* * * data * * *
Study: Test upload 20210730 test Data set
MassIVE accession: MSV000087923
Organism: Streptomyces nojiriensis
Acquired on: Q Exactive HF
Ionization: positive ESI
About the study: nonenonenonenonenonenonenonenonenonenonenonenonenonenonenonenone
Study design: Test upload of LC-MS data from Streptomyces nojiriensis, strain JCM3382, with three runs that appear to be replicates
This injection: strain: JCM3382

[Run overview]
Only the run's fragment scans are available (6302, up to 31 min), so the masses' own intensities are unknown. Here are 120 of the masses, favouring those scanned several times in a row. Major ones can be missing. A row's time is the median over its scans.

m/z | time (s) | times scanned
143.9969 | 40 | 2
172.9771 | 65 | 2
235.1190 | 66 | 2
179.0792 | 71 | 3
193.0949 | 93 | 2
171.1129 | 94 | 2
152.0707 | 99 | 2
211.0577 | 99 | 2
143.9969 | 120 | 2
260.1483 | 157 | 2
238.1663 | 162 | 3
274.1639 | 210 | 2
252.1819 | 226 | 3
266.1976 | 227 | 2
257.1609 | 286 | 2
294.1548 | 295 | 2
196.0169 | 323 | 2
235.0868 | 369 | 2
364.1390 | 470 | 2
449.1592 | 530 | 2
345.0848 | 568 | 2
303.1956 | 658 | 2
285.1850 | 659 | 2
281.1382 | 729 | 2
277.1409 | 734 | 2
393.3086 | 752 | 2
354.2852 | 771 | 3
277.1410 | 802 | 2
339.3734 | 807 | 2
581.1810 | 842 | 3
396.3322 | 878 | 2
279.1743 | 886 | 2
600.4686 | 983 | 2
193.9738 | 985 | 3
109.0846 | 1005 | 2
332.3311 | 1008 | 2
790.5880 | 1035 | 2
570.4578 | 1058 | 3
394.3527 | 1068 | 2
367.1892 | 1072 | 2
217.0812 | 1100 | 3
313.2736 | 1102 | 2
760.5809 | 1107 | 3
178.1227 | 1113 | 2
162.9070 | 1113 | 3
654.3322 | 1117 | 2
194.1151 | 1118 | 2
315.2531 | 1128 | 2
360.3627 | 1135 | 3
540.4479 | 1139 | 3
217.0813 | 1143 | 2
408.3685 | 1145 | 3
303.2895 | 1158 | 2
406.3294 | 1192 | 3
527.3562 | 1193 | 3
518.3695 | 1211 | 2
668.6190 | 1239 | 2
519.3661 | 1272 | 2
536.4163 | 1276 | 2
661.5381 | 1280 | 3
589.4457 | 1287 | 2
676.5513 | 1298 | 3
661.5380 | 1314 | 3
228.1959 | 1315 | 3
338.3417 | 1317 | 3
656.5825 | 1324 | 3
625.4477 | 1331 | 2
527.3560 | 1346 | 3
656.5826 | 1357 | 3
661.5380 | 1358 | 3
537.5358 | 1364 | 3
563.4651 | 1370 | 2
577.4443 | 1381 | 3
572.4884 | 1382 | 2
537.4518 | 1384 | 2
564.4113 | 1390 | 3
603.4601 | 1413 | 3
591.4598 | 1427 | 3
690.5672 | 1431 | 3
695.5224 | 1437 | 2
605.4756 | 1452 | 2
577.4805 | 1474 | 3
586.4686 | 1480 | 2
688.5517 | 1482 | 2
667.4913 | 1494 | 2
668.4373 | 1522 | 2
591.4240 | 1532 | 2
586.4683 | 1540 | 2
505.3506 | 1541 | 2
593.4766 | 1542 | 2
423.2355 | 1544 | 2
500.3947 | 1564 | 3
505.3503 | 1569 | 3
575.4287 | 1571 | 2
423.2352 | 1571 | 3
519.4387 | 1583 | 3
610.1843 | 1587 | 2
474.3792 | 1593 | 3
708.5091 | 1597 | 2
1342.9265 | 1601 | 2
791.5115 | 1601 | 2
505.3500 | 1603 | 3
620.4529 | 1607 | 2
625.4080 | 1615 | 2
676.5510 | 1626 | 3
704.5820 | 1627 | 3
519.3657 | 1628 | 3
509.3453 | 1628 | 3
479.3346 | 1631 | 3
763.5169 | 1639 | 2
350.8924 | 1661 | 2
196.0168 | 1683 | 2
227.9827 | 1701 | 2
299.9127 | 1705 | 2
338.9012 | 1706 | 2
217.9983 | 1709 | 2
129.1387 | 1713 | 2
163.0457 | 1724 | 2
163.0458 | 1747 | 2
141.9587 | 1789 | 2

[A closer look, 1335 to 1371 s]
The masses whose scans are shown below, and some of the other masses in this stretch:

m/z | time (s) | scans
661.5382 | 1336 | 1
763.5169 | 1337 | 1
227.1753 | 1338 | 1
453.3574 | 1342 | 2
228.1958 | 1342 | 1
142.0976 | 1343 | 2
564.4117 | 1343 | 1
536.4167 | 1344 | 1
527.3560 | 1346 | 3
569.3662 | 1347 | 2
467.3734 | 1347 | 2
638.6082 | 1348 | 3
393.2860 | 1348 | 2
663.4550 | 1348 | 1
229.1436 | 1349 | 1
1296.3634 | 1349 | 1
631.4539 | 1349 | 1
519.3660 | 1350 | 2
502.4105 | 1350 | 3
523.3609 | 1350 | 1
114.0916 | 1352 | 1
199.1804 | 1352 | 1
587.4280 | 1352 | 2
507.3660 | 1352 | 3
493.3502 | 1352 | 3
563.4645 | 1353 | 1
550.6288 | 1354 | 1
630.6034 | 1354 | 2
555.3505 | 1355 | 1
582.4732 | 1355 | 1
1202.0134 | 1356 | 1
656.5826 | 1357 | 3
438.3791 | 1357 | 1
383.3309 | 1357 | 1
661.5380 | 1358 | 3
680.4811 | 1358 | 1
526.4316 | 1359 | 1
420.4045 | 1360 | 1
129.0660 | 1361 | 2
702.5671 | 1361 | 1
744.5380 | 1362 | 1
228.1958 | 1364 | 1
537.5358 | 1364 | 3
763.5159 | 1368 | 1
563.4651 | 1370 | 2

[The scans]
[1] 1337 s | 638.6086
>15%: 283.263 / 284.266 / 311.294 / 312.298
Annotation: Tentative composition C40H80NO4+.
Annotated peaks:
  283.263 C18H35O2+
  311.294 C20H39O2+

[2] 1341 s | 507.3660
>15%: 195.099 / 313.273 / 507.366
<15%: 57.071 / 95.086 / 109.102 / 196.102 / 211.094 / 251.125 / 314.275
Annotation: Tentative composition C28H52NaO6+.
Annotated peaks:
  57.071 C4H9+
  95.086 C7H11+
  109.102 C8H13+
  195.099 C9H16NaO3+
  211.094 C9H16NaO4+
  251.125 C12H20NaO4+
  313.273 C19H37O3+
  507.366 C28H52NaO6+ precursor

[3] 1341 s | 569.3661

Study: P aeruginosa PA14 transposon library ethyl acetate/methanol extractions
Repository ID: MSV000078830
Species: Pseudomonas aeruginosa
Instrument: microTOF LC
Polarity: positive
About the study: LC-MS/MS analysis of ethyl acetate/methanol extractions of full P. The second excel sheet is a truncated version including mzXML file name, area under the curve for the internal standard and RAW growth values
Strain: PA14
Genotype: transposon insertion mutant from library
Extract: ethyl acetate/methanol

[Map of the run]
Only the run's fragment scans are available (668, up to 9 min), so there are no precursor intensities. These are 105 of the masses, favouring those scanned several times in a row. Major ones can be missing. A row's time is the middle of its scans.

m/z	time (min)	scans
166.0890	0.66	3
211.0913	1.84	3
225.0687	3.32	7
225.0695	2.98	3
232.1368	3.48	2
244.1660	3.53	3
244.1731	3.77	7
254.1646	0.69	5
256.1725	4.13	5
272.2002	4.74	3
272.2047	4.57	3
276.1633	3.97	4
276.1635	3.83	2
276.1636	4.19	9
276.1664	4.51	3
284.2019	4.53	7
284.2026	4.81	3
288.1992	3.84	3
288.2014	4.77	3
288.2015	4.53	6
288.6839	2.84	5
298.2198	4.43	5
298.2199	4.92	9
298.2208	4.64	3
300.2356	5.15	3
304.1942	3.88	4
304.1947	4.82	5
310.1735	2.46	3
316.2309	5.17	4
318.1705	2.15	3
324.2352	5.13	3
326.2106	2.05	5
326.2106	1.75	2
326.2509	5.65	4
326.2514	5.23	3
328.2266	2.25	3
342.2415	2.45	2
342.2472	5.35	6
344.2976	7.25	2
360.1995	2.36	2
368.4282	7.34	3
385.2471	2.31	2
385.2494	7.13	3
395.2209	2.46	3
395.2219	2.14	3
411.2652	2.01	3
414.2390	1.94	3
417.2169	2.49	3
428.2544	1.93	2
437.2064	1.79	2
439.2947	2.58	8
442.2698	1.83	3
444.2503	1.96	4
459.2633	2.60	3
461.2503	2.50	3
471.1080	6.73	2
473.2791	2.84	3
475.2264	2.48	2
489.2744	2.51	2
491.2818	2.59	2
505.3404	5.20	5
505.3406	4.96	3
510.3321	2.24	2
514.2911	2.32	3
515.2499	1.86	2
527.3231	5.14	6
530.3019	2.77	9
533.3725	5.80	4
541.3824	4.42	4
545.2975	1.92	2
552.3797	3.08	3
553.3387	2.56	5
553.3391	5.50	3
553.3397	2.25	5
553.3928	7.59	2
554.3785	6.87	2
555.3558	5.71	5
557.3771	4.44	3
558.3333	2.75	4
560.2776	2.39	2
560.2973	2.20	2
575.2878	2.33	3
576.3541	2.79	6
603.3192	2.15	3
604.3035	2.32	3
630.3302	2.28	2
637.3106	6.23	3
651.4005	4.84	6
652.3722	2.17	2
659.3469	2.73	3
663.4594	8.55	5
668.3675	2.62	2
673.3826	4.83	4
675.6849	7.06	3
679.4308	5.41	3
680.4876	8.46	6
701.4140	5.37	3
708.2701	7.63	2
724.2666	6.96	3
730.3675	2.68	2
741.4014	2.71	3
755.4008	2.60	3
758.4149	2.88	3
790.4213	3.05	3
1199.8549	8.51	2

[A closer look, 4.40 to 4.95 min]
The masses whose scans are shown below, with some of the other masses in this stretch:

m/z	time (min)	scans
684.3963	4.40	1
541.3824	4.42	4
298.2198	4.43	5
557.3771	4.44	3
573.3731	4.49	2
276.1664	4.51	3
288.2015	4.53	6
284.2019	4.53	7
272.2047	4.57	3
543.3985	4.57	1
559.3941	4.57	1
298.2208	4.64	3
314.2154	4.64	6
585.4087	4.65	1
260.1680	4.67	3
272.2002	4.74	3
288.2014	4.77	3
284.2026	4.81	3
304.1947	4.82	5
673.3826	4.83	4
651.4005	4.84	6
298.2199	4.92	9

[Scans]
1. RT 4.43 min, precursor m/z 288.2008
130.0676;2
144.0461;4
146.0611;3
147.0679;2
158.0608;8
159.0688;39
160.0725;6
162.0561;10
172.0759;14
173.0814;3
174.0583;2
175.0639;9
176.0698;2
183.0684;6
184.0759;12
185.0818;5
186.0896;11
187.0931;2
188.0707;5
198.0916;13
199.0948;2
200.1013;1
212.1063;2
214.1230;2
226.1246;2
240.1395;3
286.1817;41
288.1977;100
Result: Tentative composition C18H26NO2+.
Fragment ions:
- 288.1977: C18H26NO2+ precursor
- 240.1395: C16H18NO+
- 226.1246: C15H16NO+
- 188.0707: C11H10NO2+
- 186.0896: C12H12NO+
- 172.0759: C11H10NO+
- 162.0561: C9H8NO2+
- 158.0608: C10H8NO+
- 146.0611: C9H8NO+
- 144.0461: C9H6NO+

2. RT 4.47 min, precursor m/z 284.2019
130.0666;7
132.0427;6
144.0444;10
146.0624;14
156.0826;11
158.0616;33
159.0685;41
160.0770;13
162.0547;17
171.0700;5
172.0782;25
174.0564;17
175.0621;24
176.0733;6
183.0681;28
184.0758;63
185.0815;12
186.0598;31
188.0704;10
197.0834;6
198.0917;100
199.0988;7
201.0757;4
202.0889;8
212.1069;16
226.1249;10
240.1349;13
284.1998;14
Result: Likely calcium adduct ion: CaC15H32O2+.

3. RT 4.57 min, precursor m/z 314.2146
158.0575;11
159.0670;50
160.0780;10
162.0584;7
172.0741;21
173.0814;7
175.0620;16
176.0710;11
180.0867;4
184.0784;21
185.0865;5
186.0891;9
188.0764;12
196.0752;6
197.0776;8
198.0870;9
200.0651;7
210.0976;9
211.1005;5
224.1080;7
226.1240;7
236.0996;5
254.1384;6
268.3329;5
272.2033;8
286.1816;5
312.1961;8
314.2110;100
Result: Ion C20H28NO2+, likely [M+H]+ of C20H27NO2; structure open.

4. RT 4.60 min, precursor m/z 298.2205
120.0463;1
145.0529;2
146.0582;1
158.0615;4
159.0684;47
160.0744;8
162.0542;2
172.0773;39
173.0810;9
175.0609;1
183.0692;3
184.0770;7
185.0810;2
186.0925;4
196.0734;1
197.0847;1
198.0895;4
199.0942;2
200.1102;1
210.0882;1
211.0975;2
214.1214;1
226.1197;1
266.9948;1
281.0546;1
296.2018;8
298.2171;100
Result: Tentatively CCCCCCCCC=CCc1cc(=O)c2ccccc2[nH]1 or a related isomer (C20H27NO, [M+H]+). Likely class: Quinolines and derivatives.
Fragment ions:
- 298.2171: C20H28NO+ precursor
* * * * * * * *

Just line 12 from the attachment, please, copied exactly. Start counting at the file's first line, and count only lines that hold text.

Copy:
143.9969 | 40 | 2